Tag Archives: John Flader

Hope in God

 

 

In the ups and downs of life there are many events which are not in our control, where we can only put our hope in God. In this meditation we use texts of Scripture and Pope Benedict XVI’s encyclical Saved by hope to put our life on a sure foundation. We consider that:

  • The foundation of our hope is God, who is always with us.
  • Our hope in God enables us to find peace and joy even amidst the uncertainties and sufferings of life.
  • The ultimate object of our hope is eternal life with God in heaven.
  • Many passages in Scripture speak to us of hope.
  • We can grow in hope through prayer in its various forms.
  • Mary, our Mother, is our hope: she brings us hope in the person of Jesus, she lives hope herself in many moments, and she intercedes powerfully for us in heaven.

 

 

 

Growing in fortitude

 

God is calling all of us to “go out and bear fruit”, to bring the truth and love of Christ into the world. In a word, to change the world for the better. But it is not easy. It is hard enough to change ourselves. For this reason we need the virtue of fortitude, which strengthens the will. In this meditation we consider:

  • Our mission to go out and bear fruit
  • The need for fortitude, for will power to achieve our goals
  • Some of the important goals we will find difficult to achieve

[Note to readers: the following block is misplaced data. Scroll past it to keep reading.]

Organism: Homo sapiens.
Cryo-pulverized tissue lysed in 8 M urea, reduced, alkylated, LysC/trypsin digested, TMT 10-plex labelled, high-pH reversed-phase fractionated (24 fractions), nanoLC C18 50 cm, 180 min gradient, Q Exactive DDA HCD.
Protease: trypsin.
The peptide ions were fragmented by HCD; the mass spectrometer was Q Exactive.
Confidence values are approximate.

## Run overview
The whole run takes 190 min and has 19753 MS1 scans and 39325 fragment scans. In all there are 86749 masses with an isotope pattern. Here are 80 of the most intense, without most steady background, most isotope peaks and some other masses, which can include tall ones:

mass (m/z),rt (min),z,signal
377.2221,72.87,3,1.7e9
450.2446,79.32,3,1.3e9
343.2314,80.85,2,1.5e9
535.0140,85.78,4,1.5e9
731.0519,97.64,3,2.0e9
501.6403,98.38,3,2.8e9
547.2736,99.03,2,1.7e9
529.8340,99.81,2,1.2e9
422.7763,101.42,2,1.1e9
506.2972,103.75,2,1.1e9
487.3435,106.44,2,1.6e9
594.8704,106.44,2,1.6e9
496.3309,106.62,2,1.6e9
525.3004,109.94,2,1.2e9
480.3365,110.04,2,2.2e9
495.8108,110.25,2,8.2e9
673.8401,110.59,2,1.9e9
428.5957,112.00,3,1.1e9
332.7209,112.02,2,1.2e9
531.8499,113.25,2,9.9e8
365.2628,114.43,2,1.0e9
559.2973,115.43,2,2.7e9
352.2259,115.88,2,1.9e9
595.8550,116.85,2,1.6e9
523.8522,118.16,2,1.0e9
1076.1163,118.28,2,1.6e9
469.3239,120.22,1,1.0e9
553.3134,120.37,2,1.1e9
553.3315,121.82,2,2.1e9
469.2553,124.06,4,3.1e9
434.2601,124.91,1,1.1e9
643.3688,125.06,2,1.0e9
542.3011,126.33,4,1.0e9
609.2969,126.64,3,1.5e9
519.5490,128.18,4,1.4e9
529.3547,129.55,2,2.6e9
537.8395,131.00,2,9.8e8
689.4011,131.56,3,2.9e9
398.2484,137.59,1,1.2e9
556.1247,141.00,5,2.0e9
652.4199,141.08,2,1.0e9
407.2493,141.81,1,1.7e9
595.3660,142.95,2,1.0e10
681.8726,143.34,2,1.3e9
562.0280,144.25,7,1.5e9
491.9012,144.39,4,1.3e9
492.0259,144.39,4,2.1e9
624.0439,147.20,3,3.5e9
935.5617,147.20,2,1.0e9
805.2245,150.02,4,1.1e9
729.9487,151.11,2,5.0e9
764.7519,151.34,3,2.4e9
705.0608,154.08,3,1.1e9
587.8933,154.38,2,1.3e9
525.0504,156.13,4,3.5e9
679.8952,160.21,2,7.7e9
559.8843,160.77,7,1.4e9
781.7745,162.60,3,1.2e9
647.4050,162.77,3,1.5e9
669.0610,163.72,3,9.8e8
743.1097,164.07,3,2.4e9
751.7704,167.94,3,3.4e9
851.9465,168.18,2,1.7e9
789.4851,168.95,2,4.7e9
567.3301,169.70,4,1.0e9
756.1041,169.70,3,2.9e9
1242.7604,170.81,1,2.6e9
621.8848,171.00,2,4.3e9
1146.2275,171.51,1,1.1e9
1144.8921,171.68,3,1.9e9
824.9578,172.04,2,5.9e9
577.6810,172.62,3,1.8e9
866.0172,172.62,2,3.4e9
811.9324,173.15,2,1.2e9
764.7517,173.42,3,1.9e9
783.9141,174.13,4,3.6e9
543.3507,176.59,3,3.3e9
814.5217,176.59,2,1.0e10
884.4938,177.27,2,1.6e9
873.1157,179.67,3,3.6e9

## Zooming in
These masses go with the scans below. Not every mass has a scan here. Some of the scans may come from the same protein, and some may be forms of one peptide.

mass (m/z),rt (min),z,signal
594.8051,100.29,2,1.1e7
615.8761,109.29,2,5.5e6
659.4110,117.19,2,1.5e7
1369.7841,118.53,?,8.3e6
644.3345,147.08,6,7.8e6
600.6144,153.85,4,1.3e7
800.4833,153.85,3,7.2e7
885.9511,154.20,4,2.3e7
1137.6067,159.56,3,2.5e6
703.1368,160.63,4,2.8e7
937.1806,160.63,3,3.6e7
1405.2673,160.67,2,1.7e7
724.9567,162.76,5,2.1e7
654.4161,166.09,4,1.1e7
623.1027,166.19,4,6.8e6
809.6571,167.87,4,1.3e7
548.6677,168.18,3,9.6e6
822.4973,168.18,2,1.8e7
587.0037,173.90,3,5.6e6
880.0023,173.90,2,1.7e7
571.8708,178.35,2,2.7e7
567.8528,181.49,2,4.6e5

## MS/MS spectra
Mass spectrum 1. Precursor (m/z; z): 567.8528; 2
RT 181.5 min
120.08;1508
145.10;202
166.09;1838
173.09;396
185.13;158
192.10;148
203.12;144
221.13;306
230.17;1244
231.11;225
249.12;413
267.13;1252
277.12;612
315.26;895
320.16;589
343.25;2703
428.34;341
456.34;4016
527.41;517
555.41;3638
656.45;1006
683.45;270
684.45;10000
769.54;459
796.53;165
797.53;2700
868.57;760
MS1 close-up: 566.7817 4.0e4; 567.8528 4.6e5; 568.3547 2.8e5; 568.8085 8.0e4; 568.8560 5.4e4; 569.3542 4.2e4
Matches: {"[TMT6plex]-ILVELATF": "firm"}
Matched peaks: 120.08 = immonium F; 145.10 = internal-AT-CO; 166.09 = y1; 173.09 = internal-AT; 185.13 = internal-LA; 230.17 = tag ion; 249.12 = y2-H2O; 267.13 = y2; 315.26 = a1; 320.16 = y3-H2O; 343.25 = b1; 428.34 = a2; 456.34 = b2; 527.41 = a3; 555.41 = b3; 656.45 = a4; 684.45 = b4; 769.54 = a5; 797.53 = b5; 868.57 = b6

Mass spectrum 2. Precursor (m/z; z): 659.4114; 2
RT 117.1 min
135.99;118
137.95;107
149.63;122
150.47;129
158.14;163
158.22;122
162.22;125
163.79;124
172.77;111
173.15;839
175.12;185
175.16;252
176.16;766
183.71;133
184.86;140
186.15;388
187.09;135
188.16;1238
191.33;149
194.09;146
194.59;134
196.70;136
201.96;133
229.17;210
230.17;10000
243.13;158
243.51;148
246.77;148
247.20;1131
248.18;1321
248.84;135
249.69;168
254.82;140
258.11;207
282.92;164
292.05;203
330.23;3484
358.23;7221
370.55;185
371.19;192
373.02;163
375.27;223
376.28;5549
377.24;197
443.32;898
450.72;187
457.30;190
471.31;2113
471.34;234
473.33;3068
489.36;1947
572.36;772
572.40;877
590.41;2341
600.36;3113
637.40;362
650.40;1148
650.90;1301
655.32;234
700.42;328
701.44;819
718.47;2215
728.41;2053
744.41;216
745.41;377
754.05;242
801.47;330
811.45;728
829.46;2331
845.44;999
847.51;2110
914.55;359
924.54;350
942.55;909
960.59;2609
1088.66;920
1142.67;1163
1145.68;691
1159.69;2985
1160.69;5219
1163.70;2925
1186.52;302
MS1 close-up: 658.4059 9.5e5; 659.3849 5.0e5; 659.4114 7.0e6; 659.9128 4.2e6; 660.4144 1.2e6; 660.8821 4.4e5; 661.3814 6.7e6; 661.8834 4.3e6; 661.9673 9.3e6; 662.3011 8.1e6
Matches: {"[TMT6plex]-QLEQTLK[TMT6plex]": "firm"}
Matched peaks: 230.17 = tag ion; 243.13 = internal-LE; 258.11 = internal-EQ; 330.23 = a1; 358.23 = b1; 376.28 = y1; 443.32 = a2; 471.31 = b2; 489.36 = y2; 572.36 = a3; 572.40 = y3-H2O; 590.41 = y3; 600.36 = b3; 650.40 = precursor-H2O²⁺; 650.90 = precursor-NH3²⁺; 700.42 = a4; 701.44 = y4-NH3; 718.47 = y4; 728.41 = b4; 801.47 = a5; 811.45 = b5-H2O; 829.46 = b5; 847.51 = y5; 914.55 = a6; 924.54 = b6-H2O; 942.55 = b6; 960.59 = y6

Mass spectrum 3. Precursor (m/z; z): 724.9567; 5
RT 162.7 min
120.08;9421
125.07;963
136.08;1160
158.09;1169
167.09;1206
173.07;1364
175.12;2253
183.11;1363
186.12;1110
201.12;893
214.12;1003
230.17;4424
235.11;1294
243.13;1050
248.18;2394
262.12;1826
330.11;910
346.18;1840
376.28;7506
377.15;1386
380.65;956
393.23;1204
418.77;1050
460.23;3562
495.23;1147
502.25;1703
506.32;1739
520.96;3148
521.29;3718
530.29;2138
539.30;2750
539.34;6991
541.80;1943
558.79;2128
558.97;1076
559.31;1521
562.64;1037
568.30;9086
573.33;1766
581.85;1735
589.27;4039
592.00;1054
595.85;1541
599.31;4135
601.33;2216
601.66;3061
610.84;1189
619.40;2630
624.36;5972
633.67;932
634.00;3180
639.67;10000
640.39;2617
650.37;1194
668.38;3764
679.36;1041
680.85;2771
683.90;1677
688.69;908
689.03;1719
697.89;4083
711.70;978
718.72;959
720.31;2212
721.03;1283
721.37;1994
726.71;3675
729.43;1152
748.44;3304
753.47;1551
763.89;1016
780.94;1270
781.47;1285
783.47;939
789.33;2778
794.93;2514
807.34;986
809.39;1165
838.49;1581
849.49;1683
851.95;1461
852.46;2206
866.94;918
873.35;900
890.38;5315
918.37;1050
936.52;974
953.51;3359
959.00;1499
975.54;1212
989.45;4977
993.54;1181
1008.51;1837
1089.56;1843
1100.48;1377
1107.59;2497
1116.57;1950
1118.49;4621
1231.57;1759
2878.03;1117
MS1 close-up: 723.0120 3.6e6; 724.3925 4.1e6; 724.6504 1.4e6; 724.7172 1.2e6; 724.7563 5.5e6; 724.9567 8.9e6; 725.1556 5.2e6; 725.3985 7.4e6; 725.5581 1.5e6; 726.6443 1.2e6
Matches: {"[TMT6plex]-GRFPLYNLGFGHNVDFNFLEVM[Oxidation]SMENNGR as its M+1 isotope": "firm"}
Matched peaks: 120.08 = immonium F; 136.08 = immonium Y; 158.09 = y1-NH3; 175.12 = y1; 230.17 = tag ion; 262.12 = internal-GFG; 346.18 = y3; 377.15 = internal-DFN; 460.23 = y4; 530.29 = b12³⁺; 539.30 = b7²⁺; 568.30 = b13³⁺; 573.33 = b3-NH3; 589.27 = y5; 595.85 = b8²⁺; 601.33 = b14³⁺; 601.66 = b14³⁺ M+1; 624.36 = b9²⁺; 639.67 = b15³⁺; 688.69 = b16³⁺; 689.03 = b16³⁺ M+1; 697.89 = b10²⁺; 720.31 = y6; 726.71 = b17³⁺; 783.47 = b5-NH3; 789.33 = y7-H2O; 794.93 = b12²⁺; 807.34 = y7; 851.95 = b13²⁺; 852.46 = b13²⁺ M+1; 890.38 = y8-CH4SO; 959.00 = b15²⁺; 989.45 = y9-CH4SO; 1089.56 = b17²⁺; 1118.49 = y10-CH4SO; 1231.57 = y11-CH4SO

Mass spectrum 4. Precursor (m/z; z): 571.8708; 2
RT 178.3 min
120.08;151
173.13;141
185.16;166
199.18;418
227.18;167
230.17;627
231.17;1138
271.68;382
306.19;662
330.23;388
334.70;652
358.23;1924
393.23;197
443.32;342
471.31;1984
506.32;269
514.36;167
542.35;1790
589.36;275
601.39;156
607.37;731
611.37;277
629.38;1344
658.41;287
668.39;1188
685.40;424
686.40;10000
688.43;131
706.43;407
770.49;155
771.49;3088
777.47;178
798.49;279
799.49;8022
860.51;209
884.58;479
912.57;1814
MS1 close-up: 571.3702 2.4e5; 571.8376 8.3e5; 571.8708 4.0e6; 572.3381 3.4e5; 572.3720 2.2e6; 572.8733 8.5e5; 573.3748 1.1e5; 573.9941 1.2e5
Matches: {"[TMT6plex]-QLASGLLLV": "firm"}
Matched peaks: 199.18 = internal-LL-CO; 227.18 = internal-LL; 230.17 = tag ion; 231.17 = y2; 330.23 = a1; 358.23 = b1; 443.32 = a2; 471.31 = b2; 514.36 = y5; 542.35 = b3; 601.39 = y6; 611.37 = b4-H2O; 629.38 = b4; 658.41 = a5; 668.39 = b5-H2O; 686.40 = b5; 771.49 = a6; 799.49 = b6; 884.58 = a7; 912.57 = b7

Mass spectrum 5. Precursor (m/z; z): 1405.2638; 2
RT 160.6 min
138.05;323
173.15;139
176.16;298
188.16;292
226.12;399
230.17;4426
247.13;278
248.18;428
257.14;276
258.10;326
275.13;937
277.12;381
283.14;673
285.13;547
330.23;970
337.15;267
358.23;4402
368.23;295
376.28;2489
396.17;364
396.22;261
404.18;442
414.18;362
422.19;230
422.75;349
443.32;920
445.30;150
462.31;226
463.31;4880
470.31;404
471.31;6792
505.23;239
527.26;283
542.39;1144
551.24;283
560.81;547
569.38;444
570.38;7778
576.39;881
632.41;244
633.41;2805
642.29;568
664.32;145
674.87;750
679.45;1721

• The obstacles we will encounter: the world, the flesh and the devil
  • How we can grow in this virtue

 

Faith in the Church

St Peter’s Basilica

 

The Church has been under fierce attack in recent months with news of widespread sexual abuse by clergy and cover ups by the hierarchy, leading many people to become discouraged and critical of the Church. In this meditation we look at the situation with eyes of faith, considering how:

  • In the history of the Church there have been many crises, some of them much worse than the present one.
  • The Church has always been made up of sinners.
  • The Church, as the Mystical Body of Christ, goes beyond the faithful on earth who make her up at any one time.
  • The Church is founded on rock and will last until the end of time.
  • The British historian Thomas Macaulay and St Josemaria Escriva examine the history of the Church and see an institution which has predated all other institutions on earth and will outlast them all.
  • Pope Francis has called on all the faithful to pray very much and do penance for the Church.

Contemplatives in the middle of the world

Mary and Jesus praying

A contemplative person is more patient, peaceful, kind and cheerful. Picture shows the young Jesus praying beside her mother.

 

 

St Josemaria taught that all Christians can be contemplatives in the middle of the world: that they can find God and be aware of his presence in every activity. This is within the reach of all but it requires effort on our part. In this meditation we will consider how:

  • Jesus promised the apostles, and us, that he would be with us always, until the end of the world.
  • God is with us in many different ways.
  • Like St Augustine, we often have to say that God was with us but we were not with him.